Late on a weekday afternoon, we called
, the independent's independent, the pragmatist's pragmatist. He was on the outskirts of Boise, in the passenger's seat of a rented Prius, beside
, his longtime partner and producer. He's tall, serious, with thin hair, white in places, dark in others; he has the lean, handsome face of an actor (which he was), and the wary, exhausted air of a factory worker (which he also was). He's 60, and though it's been more than 30 years since he directed his first film ("Return of the Secaucus 7") and almost 40 since he published his first book ("Pride of the Bimbos"), it's a familiar sight.
John Sayles, schlepping across the country, selling his wares.
In this case, he's driving across country, performing 29 readings in 40 days, promoting his first novel in 20 years, the historical epic, "A Moment in the Sun" (McSweeney's), which is 935 pages and captures the moment at the end of 19th century when Reconstruction was fading and America was at war with Spain; it unfolds in
; it's told from the point of view of soldiers and insurgents, gold miners and writers;
makes an appearance, as does Damon Runyun and
It's a lot like Sayles himself — it sprawls.
As a filmmaker, he's been the definition of independent, the director behind "Eight Men Out," "Passion Fish," "Lone Star," "Matewan." As a screenwriter (financially, his meat and potatoes), he's worked on everything from genre classics ("The Howling"), to Oscar bait ("Apollo 13") to kid's flicks ("The Spiderwick Chronicles"). But as a writer of literary fiction, he's been more acclaimed than best-selling, the winner of
Awards for short-story writing and a 1977 nominee for the National Book Award ("Union Dues").
He appears Saturday at Printers Row Lit Fest. The following is an edited version of a longer phone conversation:
Your fiction has the same tattered, lived-in feel of your movies. The characters in your short story "The Anarchist's Convention," for example, are aging activists. Everything always feels so dug in and rooted.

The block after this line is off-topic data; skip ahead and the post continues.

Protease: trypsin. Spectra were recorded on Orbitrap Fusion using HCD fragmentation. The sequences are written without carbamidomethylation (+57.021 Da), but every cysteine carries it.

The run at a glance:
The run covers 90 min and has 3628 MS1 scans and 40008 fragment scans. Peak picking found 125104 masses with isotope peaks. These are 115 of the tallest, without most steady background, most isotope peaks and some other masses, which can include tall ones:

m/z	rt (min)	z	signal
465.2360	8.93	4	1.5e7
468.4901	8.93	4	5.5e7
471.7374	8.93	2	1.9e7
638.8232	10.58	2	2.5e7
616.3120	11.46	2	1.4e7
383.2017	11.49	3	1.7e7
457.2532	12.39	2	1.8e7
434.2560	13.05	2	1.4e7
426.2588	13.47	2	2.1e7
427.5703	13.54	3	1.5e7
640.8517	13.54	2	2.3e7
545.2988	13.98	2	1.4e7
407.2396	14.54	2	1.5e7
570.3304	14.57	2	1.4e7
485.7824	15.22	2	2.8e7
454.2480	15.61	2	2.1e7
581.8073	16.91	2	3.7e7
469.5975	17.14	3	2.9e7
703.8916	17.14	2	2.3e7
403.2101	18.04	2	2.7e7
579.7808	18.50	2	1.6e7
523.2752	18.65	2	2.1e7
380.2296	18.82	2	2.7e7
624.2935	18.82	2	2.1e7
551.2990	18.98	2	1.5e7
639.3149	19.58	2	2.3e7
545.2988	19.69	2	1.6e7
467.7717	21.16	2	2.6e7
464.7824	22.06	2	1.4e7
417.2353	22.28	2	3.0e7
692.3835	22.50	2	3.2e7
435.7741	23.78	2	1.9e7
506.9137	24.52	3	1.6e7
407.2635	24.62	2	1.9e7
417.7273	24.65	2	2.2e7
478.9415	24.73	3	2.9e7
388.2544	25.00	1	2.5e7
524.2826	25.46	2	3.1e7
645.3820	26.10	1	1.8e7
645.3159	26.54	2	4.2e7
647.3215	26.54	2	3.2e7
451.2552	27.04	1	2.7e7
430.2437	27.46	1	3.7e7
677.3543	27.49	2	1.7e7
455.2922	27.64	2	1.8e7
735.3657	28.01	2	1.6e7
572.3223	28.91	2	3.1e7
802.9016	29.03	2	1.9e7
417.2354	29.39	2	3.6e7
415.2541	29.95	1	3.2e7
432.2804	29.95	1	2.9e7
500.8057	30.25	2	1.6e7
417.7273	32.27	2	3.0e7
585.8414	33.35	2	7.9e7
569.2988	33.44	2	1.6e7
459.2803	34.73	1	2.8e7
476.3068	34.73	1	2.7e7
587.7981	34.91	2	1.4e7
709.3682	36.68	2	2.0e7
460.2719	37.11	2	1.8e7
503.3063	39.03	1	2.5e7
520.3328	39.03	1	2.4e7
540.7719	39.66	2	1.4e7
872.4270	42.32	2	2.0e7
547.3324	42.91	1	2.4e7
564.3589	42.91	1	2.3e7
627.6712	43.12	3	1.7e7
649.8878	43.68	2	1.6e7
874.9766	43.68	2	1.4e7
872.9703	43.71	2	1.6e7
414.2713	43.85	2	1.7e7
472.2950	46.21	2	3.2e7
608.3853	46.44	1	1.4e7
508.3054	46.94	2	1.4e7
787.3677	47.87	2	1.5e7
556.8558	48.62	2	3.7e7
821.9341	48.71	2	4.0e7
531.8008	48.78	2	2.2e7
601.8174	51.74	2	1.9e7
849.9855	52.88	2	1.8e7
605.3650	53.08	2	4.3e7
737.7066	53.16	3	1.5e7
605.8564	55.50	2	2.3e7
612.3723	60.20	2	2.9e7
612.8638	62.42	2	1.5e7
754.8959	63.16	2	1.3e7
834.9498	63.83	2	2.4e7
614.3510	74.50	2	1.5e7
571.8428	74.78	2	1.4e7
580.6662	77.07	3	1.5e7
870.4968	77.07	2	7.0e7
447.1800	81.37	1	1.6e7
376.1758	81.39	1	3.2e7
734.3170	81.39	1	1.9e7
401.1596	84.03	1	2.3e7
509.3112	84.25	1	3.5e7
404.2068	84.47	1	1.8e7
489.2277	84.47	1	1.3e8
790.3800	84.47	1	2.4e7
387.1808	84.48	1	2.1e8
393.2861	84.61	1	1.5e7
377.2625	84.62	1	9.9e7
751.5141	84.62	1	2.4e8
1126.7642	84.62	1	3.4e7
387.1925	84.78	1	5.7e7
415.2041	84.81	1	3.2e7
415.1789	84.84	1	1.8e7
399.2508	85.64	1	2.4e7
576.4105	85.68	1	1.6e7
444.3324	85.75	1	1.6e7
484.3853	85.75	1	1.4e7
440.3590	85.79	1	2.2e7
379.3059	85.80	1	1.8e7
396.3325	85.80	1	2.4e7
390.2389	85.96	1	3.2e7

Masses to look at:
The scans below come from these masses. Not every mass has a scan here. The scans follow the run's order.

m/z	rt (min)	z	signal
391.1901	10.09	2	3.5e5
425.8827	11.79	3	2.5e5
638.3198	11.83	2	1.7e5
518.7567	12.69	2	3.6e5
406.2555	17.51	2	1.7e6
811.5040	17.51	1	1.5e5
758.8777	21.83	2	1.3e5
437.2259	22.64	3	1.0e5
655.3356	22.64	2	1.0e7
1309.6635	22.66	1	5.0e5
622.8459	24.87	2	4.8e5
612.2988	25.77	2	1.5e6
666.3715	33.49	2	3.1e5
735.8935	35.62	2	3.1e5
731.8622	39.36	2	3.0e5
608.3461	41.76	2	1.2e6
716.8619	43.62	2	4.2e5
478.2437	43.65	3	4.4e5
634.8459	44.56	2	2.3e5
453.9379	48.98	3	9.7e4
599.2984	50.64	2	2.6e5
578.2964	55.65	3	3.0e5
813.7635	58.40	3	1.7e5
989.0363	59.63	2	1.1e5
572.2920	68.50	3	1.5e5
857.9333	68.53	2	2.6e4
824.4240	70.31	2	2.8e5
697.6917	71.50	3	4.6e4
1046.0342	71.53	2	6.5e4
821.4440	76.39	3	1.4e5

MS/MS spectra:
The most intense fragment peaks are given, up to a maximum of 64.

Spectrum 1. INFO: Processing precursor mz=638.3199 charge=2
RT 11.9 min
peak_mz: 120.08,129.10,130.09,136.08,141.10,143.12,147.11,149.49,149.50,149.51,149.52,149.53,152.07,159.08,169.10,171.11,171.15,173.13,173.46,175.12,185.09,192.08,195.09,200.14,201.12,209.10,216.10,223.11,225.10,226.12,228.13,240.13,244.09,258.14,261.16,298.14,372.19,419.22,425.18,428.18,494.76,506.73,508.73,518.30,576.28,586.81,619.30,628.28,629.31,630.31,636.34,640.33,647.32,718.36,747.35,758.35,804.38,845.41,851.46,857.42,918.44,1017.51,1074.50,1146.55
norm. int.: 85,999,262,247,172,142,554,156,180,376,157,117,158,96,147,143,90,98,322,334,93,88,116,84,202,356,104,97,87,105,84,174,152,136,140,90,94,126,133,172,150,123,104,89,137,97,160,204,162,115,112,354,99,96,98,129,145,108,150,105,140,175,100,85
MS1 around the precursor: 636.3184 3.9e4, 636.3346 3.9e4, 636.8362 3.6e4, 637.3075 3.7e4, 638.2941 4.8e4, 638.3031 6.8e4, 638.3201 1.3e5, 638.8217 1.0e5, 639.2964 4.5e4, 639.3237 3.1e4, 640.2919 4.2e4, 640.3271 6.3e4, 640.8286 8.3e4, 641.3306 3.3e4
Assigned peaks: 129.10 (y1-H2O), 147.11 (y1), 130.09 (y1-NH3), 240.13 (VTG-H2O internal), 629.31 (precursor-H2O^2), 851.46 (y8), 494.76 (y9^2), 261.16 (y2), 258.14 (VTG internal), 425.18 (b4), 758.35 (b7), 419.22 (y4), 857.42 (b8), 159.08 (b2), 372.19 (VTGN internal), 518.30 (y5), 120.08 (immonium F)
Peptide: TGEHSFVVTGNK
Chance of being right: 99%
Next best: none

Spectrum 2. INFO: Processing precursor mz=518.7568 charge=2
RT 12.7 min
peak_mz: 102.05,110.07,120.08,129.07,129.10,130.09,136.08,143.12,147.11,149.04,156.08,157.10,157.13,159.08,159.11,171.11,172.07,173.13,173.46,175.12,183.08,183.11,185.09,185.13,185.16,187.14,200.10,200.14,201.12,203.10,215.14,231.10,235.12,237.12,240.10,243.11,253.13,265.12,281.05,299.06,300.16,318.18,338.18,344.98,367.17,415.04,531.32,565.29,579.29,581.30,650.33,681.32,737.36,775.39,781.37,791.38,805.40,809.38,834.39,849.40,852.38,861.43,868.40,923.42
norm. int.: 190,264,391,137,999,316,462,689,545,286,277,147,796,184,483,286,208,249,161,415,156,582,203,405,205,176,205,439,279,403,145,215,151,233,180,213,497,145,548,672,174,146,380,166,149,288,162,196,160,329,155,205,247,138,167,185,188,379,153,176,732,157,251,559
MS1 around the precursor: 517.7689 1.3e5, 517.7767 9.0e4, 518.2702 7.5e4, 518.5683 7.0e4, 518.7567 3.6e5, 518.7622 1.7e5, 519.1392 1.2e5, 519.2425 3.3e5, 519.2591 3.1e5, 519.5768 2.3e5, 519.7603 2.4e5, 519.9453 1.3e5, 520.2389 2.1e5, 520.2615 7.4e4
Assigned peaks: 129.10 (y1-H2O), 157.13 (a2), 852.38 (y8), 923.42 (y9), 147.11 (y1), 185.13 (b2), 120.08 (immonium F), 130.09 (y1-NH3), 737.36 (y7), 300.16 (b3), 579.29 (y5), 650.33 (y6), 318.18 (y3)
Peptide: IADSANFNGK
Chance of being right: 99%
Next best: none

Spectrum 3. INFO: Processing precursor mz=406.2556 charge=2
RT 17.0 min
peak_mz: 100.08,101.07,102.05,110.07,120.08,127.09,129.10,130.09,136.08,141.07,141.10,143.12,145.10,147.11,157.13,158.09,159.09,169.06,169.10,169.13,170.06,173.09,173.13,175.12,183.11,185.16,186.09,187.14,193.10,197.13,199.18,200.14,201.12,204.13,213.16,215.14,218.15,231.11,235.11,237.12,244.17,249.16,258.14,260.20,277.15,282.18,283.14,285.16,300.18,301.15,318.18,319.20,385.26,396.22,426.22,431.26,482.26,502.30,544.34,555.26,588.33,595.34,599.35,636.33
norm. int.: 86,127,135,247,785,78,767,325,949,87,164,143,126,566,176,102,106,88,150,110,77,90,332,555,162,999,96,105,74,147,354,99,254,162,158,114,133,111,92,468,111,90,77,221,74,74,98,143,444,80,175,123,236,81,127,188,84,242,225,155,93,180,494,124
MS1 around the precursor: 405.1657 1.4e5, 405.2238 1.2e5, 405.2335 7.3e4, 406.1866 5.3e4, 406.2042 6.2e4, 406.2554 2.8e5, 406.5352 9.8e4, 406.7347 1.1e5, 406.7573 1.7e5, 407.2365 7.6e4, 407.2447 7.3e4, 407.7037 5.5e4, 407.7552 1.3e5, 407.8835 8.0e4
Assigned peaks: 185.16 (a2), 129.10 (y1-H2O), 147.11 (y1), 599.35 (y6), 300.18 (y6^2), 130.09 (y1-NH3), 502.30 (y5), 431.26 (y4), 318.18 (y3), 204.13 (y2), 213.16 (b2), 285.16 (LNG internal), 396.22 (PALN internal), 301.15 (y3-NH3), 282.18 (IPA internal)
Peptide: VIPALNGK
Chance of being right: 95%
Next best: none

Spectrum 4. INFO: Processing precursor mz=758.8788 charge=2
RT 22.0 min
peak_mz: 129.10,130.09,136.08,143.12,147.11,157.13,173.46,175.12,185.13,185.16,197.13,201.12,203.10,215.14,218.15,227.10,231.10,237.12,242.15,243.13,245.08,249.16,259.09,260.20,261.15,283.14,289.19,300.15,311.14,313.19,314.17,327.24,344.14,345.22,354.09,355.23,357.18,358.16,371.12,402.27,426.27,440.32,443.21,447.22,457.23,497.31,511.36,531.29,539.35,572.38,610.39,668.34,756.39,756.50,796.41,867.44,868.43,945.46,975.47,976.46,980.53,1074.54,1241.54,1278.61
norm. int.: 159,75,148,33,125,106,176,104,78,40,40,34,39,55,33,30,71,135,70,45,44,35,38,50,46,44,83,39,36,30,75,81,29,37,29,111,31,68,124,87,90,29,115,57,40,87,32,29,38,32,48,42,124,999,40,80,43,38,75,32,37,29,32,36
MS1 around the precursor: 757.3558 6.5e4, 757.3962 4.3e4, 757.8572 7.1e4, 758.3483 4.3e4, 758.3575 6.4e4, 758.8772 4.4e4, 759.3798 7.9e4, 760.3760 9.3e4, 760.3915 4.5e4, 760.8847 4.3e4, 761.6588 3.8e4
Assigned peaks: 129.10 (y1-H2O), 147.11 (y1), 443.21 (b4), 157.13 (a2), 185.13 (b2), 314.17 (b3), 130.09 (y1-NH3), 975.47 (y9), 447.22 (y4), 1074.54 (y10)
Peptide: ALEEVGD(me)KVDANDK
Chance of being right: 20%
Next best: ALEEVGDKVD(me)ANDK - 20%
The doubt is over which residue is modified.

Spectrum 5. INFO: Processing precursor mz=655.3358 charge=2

Yes, but I think what you mean is that I'm interested in how people deal with change — are they going to have to really change their lives, or just be put out to pasture? Like, in (his 2007 movie) "Honeydripper,"
is this rhythm-and-blues player and we find him right at the beginning of rock and roll.
"Brother from Another Planet," "Lone Star," "Return of the Secaucus 7" — all about upended worlds.
Right. "Secaucus 7" is very much about people for whom the world has not changed the way they wanted it to change. But unlike the characters in "The Big Chill," they have not given up their ideals.
And "A Moment in the Sun" takes place at the turn of the century.
And the change there is the change in how America saw itself. We had done things that were imperialist before — like wiping out Indian nations and taking part of Mexico. But we never described ourselves proudly as imperialist, and in about a three-month period we went from being the wonderful big brothers who were going to help the Cubans get rid of the Spaniards to the people who were saying, "Oh, the Philippines? We're going to stay. We're going to take it over. These people don't know what they're doing. They need us to run their country — even if we have to kill a half a million of them." A lot of the novel is how that plays out.
With a book this sprawling, with so many characters, do you let it go on tangents, then scale back or …
I don't go on big tangents. But there were a lot of little ones I cut. Generally it's like sending a scouting party out — if there's something about this era that I want to get into, who is the perfect character to find for this? If I want someone to get into the movie business, who could I find in Wilmington who can go north and would also be tied to the other characters? It's something I do in my movies as well — have a little bit of glue.